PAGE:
Malting extremely small quantities of barley

MARK R. SCHMITT (1), Allen D. Budde (1)
(1) USDA Agricultural Research Service, Cereal Crops Research Unit, Madison, WI

Micromalting procedures for malt quality analysis typically use 50–500 g of barley, and can produce representative malts for evaluation of malting quality potential in barley breeding programs. Modifications to routine micromalting protocols in which small quantities of grain within inexpensive mesh containers are surrounded by a larger quantity of grain in standard-sized containers allow malts to be generated from 2 g of barley. Common malting quality parameters measured on these small-scale malts correlate well with those from standard malting and malt quality analysis, demonstrating their suitability for initial screening of malting quality. The smaller sample size enables multiplexing samples within a malting container, such that several different samples can be malted in the space formerly needed for a single sample, thereby increasing the potential malting throughput. The combination of this extremely small-scale malting procedure with previously described reduced-quantity mashing and malt analysis procedures can expand the capacity for preliminary screening of malt quality characteristics. This potentially benefits malting barley germplasm development programs by increasing sample throughput and reducing analysis turn-around time. In addition, the ability to generate and analyze representative malts on this very small scale may be useful in research studies where grain samples are limited, such as might occur in specially developed genetic populations. This ability to malt extremely small amounts of barley will also facilitate basic research studies examining the genetic and biochemical bases of malting quality.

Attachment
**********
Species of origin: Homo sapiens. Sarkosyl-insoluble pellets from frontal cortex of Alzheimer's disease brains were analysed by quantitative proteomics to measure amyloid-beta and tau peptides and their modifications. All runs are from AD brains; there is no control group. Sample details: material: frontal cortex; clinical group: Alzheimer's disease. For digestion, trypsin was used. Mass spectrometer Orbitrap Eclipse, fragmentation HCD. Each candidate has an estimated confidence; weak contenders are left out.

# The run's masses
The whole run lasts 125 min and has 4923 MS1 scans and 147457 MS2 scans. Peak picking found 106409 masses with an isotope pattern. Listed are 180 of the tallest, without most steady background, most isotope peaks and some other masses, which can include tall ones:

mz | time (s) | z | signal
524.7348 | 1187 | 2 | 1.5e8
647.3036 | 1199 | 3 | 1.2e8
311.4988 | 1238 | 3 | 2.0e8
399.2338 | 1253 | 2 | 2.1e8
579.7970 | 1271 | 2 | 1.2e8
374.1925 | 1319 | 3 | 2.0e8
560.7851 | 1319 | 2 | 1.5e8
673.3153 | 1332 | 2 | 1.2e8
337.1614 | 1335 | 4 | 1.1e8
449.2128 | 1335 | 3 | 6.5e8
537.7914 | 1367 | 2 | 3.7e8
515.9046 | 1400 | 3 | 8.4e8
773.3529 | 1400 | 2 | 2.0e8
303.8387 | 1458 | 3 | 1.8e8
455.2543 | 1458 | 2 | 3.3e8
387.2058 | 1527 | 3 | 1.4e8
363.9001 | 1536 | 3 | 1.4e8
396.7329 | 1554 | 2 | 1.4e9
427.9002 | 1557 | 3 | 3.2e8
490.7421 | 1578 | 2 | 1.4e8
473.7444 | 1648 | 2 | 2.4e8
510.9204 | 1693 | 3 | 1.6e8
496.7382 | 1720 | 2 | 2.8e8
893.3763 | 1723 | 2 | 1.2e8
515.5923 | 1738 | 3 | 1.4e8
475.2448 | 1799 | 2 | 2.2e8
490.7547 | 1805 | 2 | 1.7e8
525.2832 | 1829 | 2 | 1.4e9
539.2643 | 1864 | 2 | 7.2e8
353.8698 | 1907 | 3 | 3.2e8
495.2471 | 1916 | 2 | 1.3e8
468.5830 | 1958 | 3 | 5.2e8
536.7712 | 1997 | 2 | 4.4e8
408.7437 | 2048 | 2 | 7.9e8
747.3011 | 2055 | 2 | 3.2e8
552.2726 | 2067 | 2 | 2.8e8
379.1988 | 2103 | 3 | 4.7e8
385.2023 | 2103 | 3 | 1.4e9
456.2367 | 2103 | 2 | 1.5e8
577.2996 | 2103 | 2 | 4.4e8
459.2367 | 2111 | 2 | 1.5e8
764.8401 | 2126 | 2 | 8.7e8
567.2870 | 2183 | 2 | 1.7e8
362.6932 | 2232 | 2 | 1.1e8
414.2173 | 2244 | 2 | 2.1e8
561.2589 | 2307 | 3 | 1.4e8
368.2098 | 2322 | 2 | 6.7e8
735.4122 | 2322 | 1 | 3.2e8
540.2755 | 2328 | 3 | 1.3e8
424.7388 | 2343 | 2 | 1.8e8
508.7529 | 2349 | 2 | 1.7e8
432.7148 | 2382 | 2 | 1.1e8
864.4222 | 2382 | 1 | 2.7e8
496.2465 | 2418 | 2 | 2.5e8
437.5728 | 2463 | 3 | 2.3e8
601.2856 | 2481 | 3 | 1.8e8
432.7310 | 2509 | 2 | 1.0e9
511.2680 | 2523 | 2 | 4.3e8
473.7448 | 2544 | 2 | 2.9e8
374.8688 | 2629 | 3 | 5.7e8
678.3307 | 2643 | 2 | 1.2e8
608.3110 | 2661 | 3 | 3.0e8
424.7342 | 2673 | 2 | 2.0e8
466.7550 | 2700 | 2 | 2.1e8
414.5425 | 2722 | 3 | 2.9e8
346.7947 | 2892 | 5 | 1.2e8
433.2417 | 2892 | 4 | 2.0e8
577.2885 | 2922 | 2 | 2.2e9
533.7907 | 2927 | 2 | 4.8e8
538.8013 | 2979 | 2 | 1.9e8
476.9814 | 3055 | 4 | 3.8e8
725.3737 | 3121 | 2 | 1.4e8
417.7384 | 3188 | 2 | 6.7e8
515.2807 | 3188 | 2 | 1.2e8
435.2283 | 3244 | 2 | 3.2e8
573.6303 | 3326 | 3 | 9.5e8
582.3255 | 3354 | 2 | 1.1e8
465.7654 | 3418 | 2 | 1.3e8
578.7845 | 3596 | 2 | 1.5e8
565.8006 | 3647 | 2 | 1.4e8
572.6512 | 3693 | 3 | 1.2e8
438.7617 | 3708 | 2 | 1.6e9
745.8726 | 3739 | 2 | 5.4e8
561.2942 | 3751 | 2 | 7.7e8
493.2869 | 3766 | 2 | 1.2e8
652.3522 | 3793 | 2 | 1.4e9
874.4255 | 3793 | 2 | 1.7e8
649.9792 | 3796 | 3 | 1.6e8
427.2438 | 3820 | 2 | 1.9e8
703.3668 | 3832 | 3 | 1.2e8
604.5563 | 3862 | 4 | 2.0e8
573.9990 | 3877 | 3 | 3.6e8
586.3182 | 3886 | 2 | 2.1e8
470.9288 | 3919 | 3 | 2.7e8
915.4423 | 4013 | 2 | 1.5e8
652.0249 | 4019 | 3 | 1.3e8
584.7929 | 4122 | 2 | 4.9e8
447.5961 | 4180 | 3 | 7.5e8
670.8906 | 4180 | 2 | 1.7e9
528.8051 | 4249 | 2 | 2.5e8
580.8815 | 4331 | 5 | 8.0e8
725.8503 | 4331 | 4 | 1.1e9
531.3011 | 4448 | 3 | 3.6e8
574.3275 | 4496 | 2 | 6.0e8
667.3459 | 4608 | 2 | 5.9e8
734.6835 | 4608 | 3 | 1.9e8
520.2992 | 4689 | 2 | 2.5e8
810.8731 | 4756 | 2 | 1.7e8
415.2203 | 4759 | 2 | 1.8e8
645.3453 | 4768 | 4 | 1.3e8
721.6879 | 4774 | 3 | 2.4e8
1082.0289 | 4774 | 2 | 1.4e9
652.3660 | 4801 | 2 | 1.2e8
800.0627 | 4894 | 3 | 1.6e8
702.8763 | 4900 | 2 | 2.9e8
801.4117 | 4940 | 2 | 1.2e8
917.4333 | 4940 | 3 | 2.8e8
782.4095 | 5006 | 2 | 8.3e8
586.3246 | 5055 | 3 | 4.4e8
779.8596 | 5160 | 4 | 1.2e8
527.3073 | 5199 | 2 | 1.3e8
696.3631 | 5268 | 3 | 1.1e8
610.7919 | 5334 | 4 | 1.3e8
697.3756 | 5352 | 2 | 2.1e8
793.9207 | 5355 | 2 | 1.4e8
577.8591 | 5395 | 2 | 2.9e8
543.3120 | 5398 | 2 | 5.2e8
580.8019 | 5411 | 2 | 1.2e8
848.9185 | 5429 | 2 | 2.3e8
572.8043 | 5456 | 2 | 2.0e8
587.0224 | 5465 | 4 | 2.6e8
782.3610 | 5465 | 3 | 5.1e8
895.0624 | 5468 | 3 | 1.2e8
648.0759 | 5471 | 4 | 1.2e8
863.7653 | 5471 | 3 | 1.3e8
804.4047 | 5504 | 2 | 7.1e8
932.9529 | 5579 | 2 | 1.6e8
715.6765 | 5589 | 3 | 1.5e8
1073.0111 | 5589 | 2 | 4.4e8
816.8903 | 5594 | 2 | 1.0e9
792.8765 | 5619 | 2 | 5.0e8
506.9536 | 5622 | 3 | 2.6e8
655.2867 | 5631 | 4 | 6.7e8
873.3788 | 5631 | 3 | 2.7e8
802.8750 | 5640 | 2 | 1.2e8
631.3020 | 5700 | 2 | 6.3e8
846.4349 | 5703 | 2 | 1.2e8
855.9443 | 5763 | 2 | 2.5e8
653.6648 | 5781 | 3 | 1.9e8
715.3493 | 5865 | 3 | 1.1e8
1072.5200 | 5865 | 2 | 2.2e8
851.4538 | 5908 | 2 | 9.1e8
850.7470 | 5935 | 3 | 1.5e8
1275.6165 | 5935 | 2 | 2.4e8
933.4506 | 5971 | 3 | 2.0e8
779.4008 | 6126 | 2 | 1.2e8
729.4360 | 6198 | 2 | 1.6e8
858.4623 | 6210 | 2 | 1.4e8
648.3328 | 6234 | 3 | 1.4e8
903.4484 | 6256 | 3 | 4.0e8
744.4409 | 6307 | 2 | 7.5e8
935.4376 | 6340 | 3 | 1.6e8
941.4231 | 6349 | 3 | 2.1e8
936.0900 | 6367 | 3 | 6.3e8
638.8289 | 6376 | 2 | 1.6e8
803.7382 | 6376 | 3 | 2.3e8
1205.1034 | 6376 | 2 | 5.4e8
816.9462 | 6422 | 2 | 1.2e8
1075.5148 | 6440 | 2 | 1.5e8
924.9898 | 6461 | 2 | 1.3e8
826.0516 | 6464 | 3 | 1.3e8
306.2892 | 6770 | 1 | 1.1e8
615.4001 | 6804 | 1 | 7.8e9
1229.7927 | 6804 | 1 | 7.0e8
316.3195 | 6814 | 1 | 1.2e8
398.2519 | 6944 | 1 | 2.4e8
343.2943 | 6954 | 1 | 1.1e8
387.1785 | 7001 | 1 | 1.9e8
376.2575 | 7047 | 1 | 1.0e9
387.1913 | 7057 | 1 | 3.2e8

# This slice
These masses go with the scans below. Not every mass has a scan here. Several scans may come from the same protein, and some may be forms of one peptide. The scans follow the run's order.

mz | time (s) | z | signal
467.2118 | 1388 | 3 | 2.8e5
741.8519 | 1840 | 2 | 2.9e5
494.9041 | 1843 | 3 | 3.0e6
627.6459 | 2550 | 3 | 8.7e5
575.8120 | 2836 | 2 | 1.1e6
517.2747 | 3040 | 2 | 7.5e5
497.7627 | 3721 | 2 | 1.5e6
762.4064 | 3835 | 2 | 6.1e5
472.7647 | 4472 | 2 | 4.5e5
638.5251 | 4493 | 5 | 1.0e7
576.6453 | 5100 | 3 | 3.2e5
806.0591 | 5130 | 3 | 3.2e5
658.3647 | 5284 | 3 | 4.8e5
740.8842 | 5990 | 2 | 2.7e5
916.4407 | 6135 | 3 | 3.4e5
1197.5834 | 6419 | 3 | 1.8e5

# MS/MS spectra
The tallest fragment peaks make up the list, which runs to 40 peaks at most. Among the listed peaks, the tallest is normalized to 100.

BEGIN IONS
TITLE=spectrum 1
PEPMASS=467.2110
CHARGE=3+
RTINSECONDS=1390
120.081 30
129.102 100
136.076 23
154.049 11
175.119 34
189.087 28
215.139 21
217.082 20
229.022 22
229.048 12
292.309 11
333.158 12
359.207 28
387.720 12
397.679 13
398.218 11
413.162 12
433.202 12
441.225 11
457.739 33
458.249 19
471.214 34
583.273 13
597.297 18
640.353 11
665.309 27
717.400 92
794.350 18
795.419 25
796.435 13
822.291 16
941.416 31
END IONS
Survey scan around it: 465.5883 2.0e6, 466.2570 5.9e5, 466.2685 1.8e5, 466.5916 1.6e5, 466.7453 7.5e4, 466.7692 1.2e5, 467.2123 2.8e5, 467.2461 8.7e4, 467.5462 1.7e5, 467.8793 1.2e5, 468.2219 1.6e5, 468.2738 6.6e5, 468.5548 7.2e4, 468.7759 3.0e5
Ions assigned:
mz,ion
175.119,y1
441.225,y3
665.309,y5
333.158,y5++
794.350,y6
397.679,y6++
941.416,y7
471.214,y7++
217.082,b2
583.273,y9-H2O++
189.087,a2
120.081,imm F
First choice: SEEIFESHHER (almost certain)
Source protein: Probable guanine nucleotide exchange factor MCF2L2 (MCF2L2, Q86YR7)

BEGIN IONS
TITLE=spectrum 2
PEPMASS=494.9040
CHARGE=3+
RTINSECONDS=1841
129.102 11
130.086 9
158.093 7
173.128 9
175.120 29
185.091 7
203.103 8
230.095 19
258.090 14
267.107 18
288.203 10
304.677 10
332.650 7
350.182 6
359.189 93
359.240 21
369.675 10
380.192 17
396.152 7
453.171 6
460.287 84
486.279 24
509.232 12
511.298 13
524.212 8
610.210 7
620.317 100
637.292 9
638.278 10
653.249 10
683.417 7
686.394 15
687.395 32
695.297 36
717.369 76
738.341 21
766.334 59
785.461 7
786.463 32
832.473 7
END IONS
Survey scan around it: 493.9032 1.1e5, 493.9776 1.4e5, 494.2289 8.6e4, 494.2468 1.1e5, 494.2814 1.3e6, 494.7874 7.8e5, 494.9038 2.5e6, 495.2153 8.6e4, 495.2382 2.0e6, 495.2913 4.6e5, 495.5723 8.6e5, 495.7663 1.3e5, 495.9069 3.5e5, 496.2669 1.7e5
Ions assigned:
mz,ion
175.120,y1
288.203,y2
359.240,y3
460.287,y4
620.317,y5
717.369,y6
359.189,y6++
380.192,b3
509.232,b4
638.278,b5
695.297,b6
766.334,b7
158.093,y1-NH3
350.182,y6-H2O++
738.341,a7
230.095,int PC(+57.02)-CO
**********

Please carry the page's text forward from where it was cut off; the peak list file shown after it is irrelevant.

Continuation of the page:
Mark Schmitt received his Ph.D. degree in plant physiology from the University of Wisconsin-Madison in 1983. He joined the Agricultural Research Service’s Cereal Crops Research Unit in Madison in 2003 as a research chemist/lead scientist for a program that includes both basic and applied research on malting quality.